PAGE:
Dehler said officials are hoping from a response from the state by September, so the project could be bid in the first few months of 2012.

MDE has 60 days to provide a response to the documents the district submits. Once the school district receives a response from the state, the district has two years to enter into a contract for the work it outlined to the state.

Edina Asks for Two Levies

July 21, 2011

Think we are overtaxed in Robbinsdale?  Check out what the Edina school district is asking for;

From the Sun Post;

Edina taxpayers will be asked to approve a $45 million technology referendum this fall.

The Edina School Board voted 6-0, member Idith Almog absent, Monday, July 18, to place the capital project levy on the Nov. 8 general election ballot, as well as a renewal of its general operating levy.

Wow, look at all that dissent on their school board!  Isn’t it amazing how all school board members seem to always reach the same conclusion.

The technology levy would collect $4.5 million annually for the next 10 years. It would more than quadruple the existing taxpayer levy for technology, which expires in 2012.  Currently, Edina collects about $1 million a year with its technology levy. That provides approximately $122 per pupil, falling behind several area districts.

Quadruple the levy?  Quadruple!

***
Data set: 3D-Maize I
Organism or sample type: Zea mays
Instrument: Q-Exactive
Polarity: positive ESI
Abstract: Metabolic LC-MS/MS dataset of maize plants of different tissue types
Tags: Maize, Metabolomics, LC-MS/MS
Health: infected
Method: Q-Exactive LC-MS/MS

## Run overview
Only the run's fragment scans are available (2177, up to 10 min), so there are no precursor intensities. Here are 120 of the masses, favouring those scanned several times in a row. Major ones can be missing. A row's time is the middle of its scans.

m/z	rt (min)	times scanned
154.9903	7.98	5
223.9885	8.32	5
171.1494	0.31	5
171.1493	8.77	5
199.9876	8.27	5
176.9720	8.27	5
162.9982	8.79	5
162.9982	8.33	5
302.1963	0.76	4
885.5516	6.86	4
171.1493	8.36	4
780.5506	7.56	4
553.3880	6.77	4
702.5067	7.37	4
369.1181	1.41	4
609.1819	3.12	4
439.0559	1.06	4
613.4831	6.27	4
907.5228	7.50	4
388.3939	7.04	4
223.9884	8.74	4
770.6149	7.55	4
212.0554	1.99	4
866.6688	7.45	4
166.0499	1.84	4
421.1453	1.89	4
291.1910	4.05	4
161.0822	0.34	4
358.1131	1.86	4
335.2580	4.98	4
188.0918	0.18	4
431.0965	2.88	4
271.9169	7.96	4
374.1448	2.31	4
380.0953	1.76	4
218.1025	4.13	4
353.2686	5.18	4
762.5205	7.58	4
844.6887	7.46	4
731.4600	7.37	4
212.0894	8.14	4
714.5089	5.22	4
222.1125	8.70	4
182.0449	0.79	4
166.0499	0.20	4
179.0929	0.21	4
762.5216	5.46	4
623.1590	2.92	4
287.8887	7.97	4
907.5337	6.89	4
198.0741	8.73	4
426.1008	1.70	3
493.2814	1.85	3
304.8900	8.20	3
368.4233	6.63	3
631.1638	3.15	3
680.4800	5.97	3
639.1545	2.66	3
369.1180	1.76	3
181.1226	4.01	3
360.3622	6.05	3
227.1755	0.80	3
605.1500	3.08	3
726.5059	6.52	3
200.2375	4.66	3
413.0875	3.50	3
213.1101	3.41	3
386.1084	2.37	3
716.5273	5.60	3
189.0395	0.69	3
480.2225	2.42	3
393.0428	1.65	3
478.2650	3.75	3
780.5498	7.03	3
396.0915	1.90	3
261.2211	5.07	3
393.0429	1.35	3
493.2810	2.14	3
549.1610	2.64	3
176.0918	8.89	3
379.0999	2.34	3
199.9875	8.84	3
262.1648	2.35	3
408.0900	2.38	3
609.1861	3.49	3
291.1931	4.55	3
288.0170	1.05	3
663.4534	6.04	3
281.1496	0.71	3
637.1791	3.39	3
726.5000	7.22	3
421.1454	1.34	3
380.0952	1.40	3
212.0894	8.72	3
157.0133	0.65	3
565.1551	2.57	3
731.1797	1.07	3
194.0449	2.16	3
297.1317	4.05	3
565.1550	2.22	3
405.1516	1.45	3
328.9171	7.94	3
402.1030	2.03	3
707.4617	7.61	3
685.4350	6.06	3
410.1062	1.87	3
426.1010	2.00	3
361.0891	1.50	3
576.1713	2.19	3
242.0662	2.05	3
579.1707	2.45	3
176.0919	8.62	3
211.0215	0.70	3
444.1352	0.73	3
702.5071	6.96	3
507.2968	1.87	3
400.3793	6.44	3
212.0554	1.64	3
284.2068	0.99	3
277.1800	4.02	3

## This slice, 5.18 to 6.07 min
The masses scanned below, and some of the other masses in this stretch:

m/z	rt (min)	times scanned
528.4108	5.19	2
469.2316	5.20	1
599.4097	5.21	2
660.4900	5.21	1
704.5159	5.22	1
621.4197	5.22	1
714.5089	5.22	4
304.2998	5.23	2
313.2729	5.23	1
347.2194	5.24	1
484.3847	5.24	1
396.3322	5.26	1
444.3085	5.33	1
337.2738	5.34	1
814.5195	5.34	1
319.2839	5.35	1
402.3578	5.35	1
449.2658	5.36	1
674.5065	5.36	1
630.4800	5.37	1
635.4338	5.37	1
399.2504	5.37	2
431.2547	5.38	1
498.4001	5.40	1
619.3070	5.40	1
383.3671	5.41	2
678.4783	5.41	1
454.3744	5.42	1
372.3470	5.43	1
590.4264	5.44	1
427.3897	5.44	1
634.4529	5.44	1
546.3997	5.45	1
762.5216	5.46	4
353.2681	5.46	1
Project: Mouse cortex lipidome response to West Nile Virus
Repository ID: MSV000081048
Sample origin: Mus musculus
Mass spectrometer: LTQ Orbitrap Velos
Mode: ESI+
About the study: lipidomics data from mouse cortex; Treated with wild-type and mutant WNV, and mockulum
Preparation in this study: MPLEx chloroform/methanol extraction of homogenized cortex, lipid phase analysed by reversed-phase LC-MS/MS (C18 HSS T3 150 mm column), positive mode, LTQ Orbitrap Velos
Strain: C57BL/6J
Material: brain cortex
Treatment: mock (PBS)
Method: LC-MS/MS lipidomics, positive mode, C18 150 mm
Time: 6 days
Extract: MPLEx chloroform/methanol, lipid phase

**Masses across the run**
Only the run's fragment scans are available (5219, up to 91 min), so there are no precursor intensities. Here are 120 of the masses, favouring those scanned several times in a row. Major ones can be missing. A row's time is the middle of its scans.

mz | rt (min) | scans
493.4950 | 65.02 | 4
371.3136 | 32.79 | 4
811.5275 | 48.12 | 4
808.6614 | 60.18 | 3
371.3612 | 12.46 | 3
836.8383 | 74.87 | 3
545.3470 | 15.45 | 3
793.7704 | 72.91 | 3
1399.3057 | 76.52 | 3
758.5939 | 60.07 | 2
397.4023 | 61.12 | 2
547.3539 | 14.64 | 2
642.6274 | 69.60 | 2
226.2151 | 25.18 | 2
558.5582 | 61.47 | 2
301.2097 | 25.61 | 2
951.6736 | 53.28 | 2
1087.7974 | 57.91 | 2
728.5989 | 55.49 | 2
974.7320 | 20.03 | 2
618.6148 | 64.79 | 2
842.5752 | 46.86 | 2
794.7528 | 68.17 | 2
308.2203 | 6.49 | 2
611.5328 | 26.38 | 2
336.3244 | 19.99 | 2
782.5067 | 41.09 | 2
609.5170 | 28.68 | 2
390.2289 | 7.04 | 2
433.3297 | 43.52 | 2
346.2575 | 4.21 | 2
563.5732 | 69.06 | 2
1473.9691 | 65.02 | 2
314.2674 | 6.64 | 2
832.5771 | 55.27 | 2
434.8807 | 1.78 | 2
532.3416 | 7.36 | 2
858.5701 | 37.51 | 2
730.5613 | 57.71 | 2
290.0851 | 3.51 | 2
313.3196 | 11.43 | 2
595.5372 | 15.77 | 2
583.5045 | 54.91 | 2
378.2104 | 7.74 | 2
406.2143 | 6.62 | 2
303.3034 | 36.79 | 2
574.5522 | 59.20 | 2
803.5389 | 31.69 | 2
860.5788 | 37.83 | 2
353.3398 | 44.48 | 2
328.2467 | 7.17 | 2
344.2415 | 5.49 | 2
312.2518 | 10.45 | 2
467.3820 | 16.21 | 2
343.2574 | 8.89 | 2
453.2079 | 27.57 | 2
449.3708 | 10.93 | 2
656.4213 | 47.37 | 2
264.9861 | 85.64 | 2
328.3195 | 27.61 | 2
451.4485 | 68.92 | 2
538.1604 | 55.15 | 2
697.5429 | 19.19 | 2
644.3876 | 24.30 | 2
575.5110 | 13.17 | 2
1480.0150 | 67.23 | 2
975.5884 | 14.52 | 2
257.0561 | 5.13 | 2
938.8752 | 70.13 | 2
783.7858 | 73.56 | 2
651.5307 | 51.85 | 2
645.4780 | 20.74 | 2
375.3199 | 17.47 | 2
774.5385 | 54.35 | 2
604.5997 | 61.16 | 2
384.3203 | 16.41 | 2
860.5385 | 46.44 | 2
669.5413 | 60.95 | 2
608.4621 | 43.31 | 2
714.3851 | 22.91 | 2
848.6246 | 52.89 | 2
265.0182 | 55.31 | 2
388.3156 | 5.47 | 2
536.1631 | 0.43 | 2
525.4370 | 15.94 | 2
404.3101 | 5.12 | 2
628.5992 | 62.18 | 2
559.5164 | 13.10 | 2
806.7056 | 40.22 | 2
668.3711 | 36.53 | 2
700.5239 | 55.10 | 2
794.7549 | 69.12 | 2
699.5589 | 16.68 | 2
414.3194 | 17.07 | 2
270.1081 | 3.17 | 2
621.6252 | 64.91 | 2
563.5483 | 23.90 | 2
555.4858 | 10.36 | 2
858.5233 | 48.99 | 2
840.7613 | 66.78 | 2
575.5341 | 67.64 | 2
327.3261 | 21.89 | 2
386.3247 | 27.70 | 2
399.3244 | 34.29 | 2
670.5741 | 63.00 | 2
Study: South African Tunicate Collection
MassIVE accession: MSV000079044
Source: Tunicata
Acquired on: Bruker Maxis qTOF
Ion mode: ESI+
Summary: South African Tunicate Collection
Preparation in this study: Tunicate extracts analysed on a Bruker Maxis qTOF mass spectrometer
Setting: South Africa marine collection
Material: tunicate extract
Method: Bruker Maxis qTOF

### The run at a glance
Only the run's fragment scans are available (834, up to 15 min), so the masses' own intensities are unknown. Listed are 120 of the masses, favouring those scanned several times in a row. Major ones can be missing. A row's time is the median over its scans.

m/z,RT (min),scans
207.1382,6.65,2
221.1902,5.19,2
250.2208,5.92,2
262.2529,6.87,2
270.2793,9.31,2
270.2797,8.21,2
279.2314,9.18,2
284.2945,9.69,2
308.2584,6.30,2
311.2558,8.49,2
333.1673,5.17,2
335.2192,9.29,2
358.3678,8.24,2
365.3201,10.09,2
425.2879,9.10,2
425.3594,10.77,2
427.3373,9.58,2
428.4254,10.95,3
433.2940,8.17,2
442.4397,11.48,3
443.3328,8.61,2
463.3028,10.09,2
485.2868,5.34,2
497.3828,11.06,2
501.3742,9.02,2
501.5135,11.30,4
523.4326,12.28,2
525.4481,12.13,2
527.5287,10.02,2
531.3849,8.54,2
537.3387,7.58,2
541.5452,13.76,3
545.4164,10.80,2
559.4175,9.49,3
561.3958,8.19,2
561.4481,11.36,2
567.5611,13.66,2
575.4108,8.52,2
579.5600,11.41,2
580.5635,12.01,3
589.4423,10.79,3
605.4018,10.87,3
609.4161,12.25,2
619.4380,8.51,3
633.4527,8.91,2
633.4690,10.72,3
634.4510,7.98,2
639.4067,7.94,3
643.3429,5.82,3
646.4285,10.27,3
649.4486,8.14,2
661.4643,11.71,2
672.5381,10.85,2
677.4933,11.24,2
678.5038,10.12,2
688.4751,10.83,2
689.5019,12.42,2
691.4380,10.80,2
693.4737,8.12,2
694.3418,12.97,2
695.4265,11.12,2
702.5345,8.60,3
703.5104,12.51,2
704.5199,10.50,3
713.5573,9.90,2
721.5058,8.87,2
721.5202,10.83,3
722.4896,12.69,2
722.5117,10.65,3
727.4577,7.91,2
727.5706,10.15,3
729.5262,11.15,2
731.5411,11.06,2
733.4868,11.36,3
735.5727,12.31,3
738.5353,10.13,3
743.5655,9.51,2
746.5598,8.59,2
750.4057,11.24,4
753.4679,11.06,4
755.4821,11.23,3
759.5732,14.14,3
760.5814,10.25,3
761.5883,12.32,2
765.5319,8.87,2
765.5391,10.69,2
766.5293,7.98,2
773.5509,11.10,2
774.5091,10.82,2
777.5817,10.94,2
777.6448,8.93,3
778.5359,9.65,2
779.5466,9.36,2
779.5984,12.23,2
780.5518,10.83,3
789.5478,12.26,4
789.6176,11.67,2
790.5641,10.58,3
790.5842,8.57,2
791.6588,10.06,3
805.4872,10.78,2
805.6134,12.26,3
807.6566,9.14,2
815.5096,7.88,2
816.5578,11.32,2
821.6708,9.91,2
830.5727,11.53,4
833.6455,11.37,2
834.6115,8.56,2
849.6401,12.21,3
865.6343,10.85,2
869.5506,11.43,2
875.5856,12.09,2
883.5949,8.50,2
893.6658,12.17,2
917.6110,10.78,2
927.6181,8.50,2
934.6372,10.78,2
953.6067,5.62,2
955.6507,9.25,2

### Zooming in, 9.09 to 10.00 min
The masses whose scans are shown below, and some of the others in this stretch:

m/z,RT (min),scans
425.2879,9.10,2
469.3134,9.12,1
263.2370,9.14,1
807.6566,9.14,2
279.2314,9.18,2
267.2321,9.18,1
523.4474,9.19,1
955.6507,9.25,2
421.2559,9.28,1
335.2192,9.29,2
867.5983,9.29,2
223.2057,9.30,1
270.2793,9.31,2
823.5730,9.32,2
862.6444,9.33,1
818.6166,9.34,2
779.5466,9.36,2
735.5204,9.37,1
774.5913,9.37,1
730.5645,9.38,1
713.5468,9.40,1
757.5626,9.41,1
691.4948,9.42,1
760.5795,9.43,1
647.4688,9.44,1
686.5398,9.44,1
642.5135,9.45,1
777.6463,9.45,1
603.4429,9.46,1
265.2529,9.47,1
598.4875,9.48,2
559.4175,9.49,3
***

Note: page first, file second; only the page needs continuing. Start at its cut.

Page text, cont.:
Boardmember Peyton Robb said the increase would help the district remain competitive.  “It’s not something that we take lightly. It’s very well thought out,” he said.

Yes, isn’t every tax increase well thought out.

According to the district, Edina’s existing technology referendum is less than measures in Hopkins, Minnetonka, Eden Prairie, Wayzata, St. Louis Park and Bloomington districts. At the top of that group, Hopkins collects $719 per pupil each year. At the bottom, Bloomington collects $273.

Really?  Is this a spending contest?

The renewal and increase would bring Edina’s per pupil amount to $549. That would include about $600,000 a year in capital expenses, as well as $3.9 million a year for maintenance, staff training, software and server enhancements.  If approved by voters, the estimated impact on an average $400,000 home in Edina would be $220 a year, an increase of $173 from the current $48 collected for technology.

And when that home is worth $300,000 is a few years the tax will go down too right?